I then focused on remembering my two uncles who had passed. They were brothers and my mother’s only siblings. Because they are brothers and they both passed quickly and both from cancer they are very linked in my mind. They were my mom’s older brothers and both of them always kept me laughing with the crazy things they said. One of my uncles would always finish his sentences with, “yeah?” He would say something like, “we should go for a hike, yeah?” and that was always a funny speech mannerism of his that will always make me smile and think of him. One of these pieces is called, ‘Yeah?’ in memory of him. My other uncle always played in a goofy voice, he was so good at silly voices and sound effects. Whenever he and my uncle would make fun of my mom, or tease her he would say, “ohhhhh susyyyyy.” In this really funny way that is impossible to describe in the written word. The second piece is called, “Oh Susy” in honor of him.


‘Yeah?’ 16″x16″ acrylic and gold leaf on canvas in a gold floater frame.


‘Oh Susy,” 16″x16″ acrylic and gold leaf on canvas in a gold floater frame.

The last four paintings on canvas were made in March and April of 2018. This was when my good friend and roommate in college died in childbirth, leaving behind twin baby boys. Her passing reminded me of my cousins sudden disappearance. One moment here, the next gone, leaving so many in her wake. Because the losses reminded me of each other. I created two works simultaneously one in honor of my roommate, the other in honor of my cousin.

‘How Do I Look?’ was created for my  roommate, who used to ask me every day before she walked out the door, “how do I look?” You look amazing, dear friend.

Olmstead_How_do_I_Look_Web  HDIL_whitewallWEB

‘How Do I Look?’ 24″x30″ acrylic and gold leaf on canvas in a gold floater frame.

The second piece, ‘High Tide,’ was made for my cousin, because we lost her in the high tide.


‘High Tide’ 24″x30″ acrylic and gold leaf on canvas in a gold floater frame.RT_HDIL_OnWallWEB
The last two works on canvas are the largest in the series. ‘Unto Ashes’ and ‘Let It Hold Your Hand’ are two works I made after my roommate passed to symbolize the huge gap my roommate left in the lives of her twin baby boys and as a tribute to their mother, my friend. Their titles are symbolic of the works as a whole. ‘Let It Hold Your Hand’ is about coming to peace with loved ones passing on. Death has felt like a constant companion and his presence is near and you just have to let him hold your hand without fear.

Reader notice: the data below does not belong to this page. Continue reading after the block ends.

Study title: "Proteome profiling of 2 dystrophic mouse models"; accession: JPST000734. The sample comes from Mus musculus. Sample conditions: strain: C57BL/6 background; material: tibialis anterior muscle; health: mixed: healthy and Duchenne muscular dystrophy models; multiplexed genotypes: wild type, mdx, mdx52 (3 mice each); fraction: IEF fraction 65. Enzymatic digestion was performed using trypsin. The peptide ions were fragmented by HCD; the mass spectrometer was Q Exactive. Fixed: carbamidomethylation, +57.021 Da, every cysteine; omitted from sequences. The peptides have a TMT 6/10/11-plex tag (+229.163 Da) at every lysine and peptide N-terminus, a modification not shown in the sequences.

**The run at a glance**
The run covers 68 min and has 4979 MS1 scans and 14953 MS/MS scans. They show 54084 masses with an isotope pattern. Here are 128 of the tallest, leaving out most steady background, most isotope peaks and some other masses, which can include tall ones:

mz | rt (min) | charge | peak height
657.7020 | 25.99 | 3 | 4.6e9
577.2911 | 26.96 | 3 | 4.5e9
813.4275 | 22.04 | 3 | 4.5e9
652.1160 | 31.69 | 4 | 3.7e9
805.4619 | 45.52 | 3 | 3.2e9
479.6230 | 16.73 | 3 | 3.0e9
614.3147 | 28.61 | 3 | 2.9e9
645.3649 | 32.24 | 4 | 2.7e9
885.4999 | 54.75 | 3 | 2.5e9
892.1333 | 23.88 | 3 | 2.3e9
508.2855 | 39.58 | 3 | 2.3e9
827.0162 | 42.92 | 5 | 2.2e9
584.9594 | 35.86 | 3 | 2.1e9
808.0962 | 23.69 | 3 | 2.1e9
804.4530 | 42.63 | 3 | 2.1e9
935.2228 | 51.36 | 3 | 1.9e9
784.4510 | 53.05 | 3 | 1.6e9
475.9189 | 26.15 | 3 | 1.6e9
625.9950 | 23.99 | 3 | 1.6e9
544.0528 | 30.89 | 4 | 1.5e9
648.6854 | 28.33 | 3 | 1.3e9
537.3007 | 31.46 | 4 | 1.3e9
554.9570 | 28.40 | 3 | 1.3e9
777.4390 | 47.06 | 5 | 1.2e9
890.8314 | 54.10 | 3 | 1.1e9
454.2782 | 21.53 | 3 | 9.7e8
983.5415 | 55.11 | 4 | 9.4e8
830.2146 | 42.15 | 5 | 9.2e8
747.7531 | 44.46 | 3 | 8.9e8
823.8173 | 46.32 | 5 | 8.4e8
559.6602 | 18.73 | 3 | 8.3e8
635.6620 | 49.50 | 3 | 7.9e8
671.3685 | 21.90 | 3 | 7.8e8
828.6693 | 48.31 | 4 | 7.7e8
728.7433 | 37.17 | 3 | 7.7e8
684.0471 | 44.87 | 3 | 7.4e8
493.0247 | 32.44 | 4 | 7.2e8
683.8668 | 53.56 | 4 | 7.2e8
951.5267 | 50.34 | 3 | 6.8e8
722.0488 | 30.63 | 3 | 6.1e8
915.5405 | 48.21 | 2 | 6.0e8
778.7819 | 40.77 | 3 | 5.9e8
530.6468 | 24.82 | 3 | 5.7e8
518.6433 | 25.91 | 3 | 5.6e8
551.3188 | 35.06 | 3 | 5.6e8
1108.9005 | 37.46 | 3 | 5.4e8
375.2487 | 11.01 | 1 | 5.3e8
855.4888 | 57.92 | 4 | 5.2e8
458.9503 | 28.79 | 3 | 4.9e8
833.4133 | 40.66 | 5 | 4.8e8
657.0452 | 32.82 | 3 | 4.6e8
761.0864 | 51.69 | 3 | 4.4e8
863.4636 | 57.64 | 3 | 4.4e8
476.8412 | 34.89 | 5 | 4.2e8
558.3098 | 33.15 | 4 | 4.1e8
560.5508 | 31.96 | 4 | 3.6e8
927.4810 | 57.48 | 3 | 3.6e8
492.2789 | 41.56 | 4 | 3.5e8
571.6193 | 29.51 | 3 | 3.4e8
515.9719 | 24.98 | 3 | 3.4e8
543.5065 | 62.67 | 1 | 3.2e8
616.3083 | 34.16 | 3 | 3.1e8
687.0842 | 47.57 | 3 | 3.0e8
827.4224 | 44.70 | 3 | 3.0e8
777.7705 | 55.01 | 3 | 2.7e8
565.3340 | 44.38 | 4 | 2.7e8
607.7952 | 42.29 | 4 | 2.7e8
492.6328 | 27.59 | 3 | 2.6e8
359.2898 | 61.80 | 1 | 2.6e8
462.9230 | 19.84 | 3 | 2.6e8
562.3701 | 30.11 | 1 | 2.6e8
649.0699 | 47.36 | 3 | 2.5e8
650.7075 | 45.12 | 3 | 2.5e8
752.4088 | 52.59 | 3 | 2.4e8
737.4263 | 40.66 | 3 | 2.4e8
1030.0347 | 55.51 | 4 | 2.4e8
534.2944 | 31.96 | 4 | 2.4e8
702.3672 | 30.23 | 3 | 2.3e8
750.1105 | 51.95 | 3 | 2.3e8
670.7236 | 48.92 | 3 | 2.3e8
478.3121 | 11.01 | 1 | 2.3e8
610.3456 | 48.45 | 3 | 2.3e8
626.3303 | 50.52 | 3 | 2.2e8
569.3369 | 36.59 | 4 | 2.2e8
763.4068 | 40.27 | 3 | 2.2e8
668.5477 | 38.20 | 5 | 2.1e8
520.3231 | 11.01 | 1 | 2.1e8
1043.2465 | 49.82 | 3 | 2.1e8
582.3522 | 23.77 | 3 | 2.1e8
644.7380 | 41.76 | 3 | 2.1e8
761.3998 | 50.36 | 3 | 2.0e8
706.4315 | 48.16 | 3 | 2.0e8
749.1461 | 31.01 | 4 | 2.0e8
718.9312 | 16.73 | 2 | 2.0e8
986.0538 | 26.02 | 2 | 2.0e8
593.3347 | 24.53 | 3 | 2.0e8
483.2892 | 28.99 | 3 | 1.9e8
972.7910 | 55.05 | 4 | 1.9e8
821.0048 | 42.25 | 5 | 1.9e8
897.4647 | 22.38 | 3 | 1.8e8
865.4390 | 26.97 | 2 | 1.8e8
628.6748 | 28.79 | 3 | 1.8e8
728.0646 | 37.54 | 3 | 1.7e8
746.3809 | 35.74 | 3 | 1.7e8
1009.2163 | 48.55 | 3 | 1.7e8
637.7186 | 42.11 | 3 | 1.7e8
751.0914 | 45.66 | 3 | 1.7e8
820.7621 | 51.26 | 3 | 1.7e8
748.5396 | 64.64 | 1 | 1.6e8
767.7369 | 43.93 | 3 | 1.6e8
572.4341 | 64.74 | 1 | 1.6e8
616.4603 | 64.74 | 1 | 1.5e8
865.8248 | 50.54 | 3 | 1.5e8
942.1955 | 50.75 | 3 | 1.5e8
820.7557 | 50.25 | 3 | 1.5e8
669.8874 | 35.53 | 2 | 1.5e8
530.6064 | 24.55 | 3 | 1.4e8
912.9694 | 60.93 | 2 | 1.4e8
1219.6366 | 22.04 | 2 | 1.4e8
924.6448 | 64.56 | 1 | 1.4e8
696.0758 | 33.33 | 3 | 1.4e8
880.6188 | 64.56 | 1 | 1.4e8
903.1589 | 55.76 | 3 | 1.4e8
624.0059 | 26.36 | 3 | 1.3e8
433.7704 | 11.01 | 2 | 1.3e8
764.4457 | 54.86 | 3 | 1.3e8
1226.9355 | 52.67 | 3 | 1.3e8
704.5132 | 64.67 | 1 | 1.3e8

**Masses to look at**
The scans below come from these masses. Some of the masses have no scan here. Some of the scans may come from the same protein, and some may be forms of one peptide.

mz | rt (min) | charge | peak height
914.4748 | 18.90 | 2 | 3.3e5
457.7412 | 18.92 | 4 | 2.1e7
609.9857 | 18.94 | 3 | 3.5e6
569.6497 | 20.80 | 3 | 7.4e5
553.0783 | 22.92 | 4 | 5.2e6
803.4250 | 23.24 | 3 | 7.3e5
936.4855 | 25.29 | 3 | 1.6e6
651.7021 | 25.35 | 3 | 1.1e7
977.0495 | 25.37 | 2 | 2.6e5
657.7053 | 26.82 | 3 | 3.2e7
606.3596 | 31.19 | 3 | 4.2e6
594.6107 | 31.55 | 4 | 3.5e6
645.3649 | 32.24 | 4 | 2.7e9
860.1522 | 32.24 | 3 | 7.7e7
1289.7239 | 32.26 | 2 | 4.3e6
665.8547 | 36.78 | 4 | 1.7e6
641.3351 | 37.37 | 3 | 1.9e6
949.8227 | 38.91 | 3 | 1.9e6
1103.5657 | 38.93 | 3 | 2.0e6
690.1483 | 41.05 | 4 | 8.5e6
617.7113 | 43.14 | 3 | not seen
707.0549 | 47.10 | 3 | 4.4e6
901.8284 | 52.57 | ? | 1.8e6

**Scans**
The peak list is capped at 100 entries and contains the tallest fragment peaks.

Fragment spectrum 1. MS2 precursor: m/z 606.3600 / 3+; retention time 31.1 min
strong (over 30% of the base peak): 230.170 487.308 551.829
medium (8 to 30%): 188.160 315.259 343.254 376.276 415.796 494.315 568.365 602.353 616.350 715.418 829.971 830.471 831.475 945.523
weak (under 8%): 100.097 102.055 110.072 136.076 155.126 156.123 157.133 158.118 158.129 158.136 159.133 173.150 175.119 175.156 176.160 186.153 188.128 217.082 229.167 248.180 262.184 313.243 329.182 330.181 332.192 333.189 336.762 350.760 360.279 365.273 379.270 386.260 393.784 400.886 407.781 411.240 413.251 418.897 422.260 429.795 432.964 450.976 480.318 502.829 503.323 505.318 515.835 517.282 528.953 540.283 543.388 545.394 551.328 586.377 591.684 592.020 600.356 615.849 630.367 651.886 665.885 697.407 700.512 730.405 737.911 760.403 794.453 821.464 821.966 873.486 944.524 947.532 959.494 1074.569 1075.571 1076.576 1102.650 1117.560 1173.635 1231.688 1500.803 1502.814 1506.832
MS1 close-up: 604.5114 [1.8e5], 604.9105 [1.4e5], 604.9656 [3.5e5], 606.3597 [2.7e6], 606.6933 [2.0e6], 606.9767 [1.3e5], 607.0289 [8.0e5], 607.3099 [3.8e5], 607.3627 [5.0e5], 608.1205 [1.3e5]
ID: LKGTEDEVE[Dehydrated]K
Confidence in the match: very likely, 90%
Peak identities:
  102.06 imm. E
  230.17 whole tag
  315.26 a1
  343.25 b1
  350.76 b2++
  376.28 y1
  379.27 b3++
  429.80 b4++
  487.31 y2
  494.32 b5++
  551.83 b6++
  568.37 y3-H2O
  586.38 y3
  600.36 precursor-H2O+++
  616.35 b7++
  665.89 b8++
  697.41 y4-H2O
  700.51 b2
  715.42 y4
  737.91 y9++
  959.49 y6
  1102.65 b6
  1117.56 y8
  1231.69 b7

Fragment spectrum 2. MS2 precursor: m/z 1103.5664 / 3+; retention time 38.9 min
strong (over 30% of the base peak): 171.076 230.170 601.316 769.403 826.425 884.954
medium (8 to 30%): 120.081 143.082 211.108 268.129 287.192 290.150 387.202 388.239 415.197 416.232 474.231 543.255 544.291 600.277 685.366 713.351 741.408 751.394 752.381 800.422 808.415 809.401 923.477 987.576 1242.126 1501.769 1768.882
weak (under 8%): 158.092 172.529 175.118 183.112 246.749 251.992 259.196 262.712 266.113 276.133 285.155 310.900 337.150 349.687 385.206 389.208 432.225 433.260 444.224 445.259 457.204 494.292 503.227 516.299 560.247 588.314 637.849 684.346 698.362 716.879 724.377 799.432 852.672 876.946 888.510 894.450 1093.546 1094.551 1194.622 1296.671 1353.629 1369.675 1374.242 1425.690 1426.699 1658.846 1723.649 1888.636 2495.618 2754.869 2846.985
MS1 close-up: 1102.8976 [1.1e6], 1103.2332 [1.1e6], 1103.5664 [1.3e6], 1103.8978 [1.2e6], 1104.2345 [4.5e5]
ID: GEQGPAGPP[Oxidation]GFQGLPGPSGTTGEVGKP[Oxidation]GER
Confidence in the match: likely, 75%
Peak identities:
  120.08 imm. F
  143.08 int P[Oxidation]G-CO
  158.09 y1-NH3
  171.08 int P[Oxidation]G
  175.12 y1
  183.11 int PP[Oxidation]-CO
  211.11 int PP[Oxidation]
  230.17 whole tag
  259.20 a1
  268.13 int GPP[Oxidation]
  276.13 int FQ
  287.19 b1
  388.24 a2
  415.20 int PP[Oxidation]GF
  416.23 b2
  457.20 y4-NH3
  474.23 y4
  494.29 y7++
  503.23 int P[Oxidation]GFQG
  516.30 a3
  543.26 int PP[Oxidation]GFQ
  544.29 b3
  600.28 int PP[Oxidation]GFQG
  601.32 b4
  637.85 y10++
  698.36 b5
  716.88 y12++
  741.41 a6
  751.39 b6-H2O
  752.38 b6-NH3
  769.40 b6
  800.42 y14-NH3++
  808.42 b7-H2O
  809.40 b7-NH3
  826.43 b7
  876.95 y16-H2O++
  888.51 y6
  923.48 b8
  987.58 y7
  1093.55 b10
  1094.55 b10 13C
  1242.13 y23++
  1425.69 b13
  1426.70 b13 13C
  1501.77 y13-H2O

‘Let It Hold Your Hand” 4’x6’ acrylic and gold leaf on canvas, unframed.



‘Unto Ashes’ 4’x6′ acrylic and gold leaf on canvas, unframed.

As a part of this series I also did several works on paper, one series to symbolize life and the celebration of life, and the other to symbolize coming to peace with death. Here are samples of those works on paper. To see all of them visit the Originals Page.

  Olmstead_WebDivide2  BlueDivide3Web

The piece on the left is one of 7 works on paper that come framed in a glass floater frame. These works are acrylic and Rose Gold leaf on paper. They symbolize life.

The works on the right are blue divides, they are acrylic and gold on paper. They symbolize coming to peace with death.

These pieces have been instrumental in my healing process. What I hope to accomplish with this body of work is to turn my mourning into beauty for you. I hope that when you look at, and dwell with these peaceful paintings that you breathe deeper and hug your love ones a little tighter. I hope that wherever you find yourself on this journey of life that you take time to be thankful for something, or someone every single day. These pieces are about celebrating life and coming to peace with the unknown. Please do not hesitate to ask me if you have any questions.

You can view these works in person through the month of July at Latela Art Gallery on the weekends 10am-2pm, or during the week by appointment. To book an appointment or to purchase one of these works contact Marta Staudinger marta@lateladc.com 

If these works were meaningful and inspiring to you in anyway, I encourage you to share their message of life with others either on social media or in personal conversations,

Stay in touch and follow me on Instagram @christineolmstead Pinterest @christineolmstead Facebook @ceolmstead